Article #567 For Capital Construction Projects’ Contracts with the Time is of Essence Clause, Why Associating Project Schedule Activities with Business Processes Become a Must and Not a Choice?

Whether a contract agreement had explicitly stated the clause of “Time is of Essence” or not, it is a common practice in delivering capital construction projects to request all parties involved, and in particular, Contractors, to take all necessary measures including the adding of more resources to avoid project delays. Nevertheless, for contracts that clearly states the “time is of the essence” clause, then a delay that breaches such a clause will most likely be considered a material breach of contract and the Project Owner might use to terminate the Contractor’s contract.

Accordingly, it is very important that when it comes to reporting the status of business processes that could have an impact on completing the project’s milestone dates, to include the project schedule activity that could be impacted if any transaction of those business processes was delayed. The project schedule is what the Contractor will create to detail the activities needed to deliver the project’s scope of work incorporating to the contract’s set milestone dates. Example of those schedule-sensitive business processes include Request for Information (RFI), all types of material, shop drawings and technical Submittals, Permits to Work, Work Inspection Request (WIR), Meeting Minutes Business Items, Site Access Requests, Interface Agreements, No Objection Certificates (NOC) among others.

Therefore, it is a must requirement that the template for those business processes include a field to associate each transaction with its relevant project schedule activity. This will be the activity that could be delayed if the transaction closure was delayed. Usually, the activities to be associated with each transaction need to be from the current updated project schedule to reflect the current start and finish dates of those activities. For construction projects, usually the project’s baseline schedule and subsequent progress updates are done using Primavera P6 scheduling tool.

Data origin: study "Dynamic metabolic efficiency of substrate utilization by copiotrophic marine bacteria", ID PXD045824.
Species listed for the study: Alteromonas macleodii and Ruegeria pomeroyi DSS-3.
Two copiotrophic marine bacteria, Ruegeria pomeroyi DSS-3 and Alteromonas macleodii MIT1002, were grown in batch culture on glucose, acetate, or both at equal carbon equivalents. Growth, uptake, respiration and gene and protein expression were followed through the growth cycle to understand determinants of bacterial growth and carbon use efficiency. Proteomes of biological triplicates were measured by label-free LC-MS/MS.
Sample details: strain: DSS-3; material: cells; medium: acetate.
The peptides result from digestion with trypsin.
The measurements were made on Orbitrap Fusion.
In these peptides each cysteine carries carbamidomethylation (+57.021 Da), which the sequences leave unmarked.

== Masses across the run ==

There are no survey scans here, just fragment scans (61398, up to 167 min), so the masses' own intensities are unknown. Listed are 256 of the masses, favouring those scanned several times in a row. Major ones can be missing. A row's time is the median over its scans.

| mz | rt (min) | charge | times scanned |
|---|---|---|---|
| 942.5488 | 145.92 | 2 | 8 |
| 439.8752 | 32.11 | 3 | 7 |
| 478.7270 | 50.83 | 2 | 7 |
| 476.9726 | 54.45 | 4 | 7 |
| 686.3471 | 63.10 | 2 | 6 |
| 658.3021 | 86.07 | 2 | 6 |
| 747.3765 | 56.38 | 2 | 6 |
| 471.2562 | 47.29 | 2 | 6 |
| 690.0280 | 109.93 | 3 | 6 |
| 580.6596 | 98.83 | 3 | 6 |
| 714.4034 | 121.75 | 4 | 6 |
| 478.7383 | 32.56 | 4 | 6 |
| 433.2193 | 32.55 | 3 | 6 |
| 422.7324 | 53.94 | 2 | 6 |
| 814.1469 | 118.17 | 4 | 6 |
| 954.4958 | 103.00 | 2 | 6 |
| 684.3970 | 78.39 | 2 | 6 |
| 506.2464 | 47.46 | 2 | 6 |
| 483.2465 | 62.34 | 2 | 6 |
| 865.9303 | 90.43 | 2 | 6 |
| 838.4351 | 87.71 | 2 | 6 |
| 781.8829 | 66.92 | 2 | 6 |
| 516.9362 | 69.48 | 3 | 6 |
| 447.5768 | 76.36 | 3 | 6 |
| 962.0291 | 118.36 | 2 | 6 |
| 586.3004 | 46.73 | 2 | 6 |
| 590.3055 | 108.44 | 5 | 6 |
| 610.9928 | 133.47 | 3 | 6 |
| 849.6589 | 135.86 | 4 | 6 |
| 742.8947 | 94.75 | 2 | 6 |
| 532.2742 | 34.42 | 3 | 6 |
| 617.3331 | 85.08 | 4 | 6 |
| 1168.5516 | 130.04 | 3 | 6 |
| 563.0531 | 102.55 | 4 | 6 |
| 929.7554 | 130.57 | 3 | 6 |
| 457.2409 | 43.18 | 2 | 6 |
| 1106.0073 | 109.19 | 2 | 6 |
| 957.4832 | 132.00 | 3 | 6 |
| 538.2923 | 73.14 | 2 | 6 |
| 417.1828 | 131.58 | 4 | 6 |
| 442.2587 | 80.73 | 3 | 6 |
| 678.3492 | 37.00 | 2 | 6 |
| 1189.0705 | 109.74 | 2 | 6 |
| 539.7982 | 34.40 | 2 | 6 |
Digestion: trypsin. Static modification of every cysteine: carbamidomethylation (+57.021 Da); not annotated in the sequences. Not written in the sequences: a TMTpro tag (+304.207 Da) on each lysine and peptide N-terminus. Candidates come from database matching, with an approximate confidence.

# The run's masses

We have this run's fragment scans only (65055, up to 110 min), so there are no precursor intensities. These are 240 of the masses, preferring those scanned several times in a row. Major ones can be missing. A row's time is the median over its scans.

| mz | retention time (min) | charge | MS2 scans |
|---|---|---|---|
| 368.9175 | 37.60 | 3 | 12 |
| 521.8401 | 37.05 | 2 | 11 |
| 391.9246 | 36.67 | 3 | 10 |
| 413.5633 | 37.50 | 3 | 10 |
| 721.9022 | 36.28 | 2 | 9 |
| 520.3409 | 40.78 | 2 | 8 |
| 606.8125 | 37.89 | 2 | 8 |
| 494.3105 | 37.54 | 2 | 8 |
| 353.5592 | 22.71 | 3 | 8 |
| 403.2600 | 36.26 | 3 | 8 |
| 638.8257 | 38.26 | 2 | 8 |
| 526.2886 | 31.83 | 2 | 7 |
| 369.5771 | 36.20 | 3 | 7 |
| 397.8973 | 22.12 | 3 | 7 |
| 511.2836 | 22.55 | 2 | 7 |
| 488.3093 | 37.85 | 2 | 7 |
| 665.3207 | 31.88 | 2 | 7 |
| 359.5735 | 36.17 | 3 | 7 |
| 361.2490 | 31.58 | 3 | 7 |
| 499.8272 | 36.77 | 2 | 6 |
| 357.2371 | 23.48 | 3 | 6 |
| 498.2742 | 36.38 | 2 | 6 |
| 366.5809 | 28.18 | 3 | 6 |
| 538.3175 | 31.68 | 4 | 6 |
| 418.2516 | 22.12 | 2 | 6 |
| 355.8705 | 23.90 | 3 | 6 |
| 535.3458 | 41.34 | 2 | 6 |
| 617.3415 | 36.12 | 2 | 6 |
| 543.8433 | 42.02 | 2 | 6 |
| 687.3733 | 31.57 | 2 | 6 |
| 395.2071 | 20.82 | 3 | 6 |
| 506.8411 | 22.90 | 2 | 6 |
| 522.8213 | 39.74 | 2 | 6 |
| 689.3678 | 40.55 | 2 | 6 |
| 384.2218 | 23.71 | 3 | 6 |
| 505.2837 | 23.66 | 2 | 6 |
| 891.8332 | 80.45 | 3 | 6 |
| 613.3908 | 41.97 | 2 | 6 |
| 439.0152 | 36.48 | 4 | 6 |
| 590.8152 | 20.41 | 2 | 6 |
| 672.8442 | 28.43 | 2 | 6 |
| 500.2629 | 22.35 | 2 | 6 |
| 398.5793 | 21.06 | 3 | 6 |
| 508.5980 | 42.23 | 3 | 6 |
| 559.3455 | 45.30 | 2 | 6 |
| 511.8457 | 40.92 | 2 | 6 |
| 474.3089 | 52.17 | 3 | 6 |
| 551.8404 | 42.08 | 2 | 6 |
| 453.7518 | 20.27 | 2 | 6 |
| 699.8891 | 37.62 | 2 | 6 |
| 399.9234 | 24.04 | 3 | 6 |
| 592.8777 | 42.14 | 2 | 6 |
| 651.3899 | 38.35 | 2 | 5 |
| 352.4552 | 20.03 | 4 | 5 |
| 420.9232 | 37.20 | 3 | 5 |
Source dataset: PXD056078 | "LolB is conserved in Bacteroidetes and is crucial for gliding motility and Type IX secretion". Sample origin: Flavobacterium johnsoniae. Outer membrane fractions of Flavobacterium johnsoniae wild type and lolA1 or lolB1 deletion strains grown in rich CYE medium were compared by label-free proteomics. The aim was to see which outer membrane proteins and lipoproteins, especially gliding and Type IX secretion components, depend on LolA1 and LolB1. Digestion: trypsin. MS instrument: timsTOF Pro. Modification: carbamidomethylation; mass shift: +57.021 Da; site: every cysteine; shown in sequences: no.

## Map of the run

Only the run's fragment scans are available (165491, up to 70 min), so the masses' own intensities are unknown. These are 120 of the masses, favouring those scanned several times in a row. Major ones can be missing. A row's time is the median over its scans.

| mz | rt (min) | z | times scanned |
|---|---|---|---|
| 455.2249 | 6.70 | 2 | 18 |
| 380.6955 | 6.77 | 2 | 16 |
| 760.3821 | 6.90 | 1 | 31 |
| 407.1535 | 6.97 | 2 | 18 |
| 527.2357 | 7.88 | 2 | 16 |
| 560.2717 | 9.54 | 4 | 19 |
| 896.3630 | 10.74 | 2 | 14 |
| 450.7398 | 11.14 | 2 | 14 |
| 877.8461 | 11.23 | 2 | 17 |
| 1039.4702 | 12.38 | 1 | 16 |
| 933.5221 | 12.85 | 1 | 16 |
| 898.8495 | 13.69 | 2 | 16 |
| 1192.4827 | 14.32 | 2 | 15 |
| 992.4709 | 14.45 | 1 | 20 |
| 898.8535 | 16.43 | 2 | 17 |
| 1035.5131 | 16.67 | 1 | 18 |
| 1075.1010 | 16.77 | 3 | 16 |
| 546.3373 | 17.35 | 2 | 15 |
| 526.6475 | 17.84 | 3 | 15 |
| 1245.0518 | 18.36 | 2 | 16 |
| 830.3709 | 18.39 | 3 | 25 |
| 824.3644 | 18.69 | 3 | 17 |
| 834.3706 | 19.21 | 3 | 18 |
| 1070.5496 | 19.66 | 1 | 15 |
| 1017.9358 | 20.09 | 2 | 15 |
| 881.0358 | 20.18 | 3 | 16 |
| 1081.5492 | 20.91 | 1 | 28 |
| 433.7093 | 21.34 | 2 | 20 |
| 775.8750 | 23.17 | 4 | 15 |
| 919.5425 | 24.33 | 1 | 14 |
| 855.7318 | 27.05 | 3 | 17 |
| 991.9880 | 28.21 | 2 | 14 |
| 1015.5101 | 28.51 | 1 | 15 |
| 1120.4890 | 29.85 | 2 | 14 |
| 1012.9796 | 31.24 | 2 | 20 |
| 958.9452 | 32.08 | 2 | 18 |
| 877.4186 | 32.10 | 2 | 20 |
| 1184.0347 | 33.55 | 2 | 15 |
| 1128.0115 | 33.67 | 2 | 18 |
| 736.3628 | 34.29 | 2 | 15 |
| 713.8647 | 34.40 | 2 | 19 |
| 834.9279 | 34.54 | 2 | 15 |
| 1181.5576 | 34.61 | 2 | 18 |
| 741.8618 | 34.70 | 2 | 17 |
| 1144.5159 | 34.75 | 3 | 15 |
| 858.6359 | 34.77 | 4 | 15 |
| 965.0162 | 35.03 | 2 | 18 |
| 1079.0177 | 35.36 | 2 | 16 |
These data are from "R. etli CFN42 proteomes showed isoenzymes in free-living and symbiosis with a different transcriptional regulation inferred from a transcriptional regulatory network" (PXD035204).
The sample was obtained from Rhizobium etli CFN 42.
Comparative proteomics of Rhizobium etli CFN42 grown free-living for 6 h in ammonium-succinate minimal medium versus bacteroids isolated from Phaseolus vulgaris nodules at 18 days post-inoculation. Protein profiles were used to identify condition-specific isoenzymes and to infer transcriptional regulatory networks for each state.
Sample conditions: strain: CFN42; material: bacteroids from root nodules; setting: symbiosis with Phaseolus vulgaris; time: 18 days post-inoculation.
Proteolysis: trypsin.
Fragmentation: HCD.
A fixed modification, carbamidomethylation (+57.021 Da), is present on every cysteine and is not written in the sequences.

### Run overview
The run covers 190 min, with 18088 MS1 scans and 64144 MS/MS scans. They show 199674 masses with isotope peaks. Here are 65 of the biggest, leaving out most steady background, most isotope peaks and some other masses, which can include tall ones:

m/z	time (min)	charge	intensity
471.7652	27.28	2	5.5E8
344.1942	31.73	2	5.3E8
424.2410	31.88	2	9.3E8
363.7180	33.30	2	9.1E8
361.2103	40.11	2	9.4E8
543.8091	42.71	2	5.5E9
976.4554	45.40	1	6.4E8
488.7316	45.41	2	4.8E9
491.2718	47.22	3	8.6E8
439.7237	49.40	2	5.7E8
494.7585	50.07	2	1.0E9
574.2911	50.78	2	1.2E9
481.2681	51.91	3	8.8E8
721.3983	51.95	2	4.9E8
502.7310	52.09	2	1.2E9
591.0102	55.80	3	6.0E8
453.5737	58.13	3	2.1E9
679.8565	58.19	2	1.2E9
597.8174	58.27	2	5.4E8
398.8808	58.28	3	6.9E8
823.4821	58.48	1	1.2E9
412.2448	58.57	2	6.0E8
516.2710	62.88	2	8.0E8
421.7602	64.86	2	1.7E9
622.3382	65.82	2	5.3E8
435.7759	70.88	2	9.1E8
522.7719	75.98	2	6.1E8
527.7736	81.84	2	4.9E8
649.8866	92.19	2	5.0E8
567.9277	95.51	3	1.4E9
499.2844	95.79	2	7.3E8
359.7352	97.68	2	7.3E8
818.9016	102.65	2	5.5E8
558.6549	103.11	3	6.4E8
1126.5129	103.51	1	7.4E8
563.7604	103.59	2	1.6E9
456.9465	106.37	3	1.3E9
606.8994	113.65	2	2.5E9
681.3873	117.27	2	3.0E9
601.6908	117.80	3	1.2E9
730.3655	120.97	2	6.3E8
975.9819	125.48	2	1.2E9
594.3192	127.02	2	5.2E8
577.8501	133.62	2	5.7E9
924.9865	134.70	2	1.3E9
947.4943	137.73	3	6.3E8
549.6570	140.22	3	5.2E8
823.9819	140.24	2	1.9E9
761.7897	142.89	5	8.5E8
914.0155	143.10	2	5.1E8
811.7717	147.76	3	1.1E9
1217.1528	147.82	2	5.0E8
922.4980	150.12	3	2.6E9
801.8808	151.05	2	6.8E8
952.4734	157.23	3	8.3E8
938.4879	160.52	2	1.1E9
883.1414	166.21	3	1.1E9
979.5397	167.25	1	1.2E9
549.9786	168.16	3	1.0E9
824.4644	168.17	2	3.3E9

By having the project schedule activity associated with each transaction of those time-sensitive business processes, the reports or the registers for those business processes can be designed to have the project schedule activity as one of the fields to be reported on. This will enable creating calculated fields to show if the closure of each business process transactions was done before the due start date of the associated activity or not. The report will provide real-time alerts of all business process transactions that could delay the project and the party accountable for the delay. The report shown is an example of a report that lists transactions of all time-sensitive business processes to identify those transactions that could have impacted the project’s completion milestone dates.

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Using a Project Management Information System (PMIS) solution like PMWeb which enables digitizing all business processes needed to deliver capital construction project as well as enable importing all project schedule versions and make those activities available to be associated with the business processes will fulfil this requirement. PMWeb schedule module allows importing project schedules versions and make the activities available for business processes. The import function allows importing schedules created in Primavera P6 as well as MS Project. The user can select if the imported schedule to be set as the project schedule.

The schedule import function will automatically create a selection list titled “Tasks” for which it can be used in any business process managed in PMWeb. Most of PMWeb ready-to-use business processes that are time sensitive, will have the task field available by default. Those include the business processes of Request for Information (RFI), meeting minutes business items, daily reports, cost estimates, budget, interim progress invoices, timesheets, stage gates and others.